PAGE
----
by Kelly King
Two years ago I received an email that changed the trajectory of my ministry. The email was an invitation to discuss the issue of human trafficking in the state of Oklahoma. I wasn’t sure why I received the email but I knew I needed to know more.
What I discovered at the meeting was a room full of people passionate about fighting human trafficking. As we were introduced to each other, I quickly realized I was the only person representing a faith-based organization. (I am the women’s missions and ministries specialist for the Baptist General Convention of Oklahoma.) After hearing from the FBI, government agencies, and social services, I returned to my office with a sick feeling—a feeling modern slavery was much darker and much closer than I had realized.
My eyes had been opened to an issue I wish didn’t exist. An issue I wish didn’t exist in my state, much less a few miles from my office. I returned with a sense of urgency. Human trafficking wasn’t just a social issue, but a spiritual issue—which, I learned later, was the reason I received the email invitation in the first place.
Since that initial meeting, I have asked lingering questions, searching how to confront the issue and how churches can respond. Some of the steps that we’ve initiated include:
Raising awareness among leadership. I invited an expert on the issue to talk with leaders in my sphere of influence. I took a group of women to a statewide human trafficking conference. I read everything I could and learned as much as I could about what was happening in our state. I explored solutions, because the questions I was most often asked after people heard a presentation were: “What can we do?” and “How can we stop this?
Developing a task force of women who have created a strategy with purpose. These women include a state representative, Christian communicators, my state WMU president, the coordinator of our state’s Ethics & Religious Liberty Committee, a college women’s basketball coach, and a former victim of trafficking, Barbara Maphet. These women have written articles and made presentations in several churches, thereby educating congregations and raising awareness.
I’d like to share a little about Barbara. At 17, following a tragic childhood, she met a woman with an escort service who offered a job. Barbara was taken to dinner by 2 men, who afterward took her to a hotel room and told her to strip. With the promise of clothes, drugs, and a nice place to stay— and nowhere else to go—she turned her first trick. Her journey into sex trafficking began at this time and as she was subsequently taken, as a minor, across state lines.
She was later arrested for drugs and incarcerated multiple times. In prison, she began reading Psalms. Then through the witness of two women who began visiting her cell once a week, she came to saving faith in Jesus Christ. Barbara now speaks publicly about her experience and is passionately ministering to women in the Oklahoma prison system. For more of her story, see http://baptistmessenger.com/human-trafficking-a-personal-story/.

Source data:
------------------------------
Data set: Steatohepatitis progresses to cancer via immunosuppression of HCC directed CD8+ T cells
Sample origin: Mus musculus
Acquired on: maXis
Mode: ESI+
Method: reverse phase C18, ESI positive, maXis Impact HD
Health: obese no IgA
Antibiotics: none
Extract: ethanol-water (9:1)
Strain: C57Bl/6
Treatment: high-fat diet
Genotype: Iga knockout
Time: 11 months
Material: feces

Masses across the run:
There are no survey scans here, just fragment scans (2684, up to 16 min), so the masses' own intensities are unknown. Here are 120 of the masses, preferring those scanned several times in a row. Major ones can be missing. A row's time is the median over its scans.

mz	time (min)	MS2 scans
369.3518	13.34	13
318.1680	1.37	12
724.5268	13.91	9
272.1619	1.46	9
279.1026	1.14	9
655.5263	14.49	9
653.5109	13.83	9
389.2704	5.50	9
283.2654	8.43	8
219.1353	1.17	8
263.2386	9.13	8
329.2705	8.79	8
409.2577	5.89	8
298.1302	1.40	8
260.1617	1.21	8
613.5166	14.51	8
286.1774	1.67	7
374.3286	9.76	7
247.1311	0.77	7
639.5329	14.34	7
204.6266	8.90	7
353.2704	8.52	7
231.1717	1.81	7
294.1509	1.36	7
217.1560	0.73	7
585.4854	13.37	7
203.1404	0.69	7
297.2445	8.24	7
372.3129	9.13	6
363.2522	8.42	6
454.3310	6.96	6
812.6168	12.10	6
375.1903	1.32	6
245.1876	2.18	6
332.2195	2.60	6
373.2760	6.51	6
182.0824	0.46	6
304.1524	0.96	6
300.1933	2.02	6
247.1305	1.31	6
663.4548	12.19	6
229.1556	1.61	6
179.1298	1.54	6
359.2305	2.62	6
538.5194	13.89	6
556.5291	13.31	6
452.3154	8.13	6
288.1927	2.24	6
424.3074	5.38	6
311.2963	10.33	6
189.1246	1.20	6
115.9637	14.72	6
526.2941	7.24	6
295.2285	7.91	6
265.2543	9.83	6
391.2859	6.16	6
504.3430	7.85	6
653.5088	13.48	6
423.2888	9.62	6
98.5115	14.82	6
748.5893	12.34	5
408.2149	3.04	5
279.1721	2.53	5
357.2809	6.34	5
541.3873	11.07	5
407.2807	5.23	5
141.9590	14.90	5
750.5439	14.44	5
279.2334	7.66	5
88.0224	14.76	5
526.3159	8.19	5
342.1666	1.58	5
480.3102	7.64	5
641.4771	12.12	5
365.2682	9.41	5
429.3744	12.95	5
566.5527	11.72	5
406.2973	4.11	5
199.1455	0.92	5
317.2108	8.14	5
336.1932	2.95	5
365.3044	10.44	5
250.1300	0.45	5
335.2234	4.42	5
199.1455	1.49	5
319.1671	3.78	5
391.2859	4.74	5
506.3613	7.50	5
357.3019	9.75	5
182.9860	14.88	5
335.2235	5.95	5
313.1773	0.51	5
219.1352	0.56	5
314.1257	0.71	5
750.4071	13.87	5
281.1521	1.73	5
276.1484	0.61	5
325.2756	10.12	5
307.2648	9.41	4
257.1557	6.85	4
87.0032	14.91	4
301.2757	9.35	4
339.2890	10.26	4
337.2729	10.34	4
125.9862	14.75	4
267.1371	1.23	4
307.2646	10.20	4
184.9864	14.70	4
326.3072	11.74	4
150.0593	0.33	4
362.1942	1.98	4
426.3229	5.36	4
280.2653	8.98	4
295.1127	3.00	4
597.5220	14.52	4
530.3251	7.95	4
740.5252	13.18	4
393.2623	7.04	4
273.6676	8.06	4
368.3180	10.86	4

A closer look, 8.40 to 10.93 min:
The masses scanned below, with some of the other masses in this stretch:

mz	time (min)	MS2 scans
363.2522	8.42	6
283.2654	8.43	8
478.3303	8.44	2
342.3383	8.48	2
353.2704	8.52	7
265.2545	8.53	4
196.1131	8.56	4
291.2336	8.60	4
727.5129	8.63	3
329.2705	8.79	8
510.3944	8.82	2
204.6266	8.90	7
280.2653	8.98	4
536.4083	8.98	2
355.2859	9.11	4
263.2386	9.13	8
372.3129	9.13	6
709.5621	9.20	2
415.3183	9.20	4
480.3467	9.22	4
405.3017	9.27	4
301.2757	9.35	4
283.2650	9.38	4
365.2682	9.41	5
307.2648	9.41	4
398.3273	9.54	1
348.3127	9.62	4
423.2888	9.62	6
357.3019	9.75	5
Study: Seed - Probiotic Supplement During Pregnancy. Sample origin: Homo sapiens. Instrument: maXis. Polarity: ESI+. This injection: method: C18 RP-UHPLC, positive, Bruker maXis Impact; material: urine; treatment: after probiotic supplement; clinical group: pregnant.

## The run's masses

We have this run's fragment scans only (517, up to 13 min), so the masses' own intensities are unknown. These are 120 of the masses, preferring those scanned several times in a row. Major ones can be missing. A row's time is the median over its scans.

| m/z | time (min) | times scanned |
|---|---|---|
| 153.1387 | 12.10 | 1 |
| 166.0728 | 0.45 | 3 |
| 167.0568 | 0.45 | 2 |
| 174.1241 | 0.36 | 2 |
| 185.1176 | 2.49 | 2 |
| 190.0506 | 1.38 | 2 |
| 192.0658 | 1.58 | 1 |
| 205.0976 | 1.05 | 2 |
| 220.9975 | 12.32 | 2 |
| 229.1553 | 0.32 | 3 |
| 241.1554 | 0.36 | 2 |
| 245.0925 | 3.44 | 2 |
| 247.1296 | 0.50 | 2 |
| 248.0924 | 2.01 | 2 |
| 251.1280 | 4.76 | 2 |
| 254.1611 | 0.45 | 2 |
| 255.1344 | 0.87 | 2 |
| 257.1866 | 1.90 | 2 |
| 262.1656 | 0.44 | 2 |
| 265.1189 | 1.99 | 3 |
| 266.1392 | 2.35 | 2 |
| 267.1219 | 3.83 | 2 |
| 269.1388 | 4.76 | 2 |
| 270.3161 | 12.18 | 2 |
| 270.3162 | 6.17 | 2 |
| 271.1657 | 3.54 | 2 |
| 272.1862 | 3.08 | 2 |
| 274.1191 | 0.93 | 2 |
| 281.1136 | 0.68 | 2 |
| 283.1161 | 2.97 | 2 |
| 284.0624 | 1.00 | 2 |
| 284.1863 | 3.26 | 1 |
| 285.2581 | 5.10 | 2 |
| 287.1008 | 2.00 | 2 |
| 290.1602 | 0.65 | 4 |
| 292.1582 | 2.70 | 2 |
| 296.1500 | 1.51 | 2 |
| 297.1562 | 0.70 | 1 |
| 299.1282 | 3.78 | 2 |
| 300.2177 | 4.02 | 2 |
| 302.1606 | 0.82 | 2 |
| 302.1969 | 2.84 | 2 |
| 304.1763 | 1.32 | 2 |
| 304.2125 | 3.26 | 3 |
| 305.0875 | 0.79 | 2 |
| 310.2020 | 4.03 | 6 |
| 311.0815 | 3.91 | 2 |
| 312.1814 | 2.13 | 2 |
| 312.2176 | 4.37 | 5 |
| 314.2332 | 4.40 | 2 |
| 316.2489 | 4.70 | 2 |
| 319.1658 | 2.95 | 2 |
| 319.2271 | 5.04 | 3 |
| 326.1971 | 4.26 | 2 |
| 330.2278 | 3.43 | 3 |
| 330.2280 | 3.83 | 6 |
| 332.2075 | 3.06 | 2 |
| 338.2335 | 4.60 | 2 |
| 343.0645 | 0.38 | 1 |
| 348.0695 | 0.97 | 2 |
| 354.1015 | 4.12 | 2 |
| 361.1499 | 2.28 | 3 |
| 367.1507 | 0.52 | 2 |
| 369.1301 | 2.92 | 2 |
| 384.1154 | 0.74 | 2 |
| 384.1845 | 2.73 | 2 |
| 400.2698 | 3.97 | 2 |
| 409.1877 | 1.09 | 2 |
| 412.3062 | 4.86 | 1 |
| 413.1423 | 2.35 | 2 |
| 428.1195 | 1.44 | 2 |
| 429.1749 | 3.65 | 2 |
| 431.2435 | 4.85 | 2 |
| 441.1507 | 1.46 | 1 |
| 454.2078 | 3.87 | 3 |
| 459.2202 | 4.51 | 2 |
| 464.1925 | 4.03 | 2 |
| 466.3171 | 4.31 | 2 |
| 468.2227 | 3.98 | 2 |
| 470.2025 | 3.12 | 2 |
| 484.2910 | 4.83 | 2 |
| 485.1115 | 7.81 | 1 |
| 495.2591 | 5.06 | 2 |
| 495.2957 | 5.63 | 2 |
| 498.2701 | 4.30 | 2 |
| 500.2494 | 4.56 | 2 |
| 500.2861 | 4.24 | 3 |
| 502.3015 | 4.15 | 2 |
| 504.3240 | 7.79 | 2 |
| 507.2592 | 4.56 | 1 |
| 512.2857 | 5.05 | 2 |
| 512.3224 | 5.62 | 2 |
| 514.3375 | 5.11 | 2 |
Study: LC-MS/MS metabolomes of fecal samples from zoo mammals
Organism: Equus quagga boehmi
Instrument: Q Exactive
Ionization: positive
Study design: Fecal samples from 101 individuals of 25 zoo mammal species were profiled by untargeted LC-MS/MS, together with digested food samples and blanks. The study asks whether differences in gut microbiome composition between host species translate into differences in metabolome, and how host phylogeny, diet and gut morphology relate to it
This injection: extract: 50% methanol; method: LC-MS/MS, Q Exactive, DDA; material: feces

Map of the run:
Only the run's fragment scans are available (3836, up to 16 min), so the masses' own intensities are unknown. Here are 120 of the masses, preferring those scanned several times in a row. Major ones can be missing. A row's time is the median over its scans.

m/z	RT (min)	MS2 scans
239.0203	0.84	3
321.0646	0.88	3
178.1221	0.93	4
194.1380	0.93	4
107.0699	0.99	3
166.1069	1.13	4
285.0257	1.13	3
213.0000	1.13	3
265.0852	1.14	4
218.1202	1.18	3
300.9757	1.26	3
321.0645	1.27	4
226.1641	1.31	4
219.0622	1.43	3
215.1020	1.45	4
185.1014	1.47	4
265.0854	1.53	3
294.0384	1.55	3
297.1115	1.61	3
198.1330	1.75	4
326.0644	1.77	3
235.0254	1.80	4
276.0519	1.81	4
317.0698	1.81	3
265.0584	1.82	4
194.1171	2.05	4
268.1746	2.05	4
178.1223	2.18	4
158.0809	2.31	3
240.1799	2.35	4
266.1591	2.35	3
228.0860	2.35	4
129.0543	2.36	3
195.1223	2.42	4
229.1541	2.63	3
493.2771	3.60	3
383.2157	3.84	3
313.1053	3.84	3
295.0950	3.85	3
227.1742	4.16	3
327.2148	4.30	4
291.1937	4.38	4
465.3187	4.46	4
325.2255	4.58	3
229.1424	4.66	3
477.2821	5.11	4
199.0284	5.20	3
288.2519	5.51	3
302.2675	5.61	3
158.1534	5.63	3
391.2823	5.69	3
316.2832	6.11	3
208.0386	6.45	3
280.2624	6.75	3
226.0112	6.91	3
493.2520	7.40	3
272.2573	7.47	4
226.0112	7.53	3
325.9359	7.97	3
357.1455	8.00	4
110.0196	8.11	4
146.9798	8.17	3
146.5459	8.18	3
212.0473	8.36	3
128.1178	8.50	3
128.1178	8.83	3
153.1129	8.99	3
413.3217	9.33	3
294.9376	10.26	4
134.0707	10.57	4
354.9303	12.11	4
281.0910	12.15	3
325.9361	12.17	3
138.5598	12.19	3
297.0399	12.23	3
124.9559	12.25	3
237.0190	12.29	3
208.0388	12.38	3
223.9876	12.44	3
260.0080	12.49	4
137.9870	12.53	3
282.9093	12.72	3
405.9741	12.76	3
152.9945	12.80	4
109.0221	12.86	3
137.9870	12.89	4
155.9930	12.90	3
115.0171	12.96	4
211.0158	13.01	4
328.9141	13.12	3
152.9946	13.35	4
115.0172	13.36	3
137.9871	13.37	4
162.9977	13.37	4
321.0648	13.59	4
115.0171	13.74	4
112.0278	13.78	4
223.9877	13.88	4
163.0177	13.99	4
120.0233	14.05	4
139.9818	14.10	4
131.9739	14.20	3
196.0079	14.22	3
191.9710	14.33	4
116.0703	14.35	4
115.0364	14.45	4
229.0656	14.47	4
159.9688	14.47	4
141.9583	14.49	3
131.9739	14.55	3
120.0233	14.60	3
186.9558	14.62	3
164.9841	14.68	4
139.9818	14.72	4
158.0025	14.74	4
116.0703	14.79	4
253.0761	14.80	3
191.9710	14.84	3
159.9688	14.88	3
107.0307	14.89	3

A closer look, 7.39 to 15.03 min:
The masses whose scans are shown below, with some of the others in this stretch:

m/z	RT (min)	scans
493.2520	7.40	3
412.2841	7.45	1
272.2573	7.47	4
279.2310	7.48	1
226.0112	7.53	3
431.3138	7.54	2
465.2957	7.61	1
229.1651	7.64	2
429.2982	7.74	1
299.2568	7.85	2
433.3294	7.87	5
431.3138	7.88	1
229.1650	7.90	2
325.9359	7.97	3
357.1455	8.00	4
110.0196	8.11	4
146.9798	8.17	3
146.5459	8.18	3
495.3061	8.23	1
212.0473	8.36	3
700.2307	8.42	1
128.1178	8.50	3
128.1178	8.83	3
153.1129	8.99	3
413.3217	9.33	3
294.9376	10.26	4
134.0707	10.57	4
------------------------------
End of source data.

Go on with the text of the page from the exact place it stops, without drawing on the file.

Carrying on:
Partnering with other organizations who are also tackling the issue. We’ve primarily worked with an organization called OATH (Oklahomans Against the Trafficking of Humans). I received the initial email from them. OATH was just forming and the founder is a pastor who understands not only the importance of including government and law enforcement, but the faith community as well. We also promote organizations such as Dayspring Villa, which to my knowledge is the only faith-based women’s shelter in our state. They are able to house victims of trafficking and domestic violence.
Creating interactive experiences. We use the excellent interactive experience found on the Release and Restore CD, a resource of national WMU’s Project HELPsm: Human Exploitation. This awareness-raising experience has been offered at an evangelism conference, a women’s conference, and most recently, a statewide collegiate event. More than 1,200 students heard about the issue and raised more than $4,200 in their offering to support Dayspring Villa.
Encouraging and equipping churches to get involved at the street level. Churches have donated hygiene items to victims and some have even begun a ministry to dancers in adult clubs. Because of the trucking industry in Oklahoma, we are encouraging churches to begin truck stop ministries and to be aware of possible victims in truck stop areas.
Including breakout seminars on this topic at women’s events. People will not get involved until they understand the issue. Books, such as Deliver Me From Evil by Kathi Macias and Not in My Town by Dillon Burroughs and Charles Powell, can be promoted as helpful resources on the subject. In addition, WorldCrafts offers a natural way to bring up the topic of international sex trafficking through its Set1Free campaign. By developing fair-trade businesses and jobs around the world, WorldCrafts and its local artisan partners help women leave the sex industry.
Human trafficking occurs in every state. Individuals and churches can spearhead these and other kinds of initiatives at the local, city, and state level.
You don’t have to have an official leadership title or a lot of connections or money to get started. How will your small group, your local church body, and your larger community of churches (city or state) get involved?
Kelly King is on the board of OATH (Oklahomans Against the Trafficking of Humans) and is the women’s missions and ministries specialist with the Baptist General Convention of Oklahoma.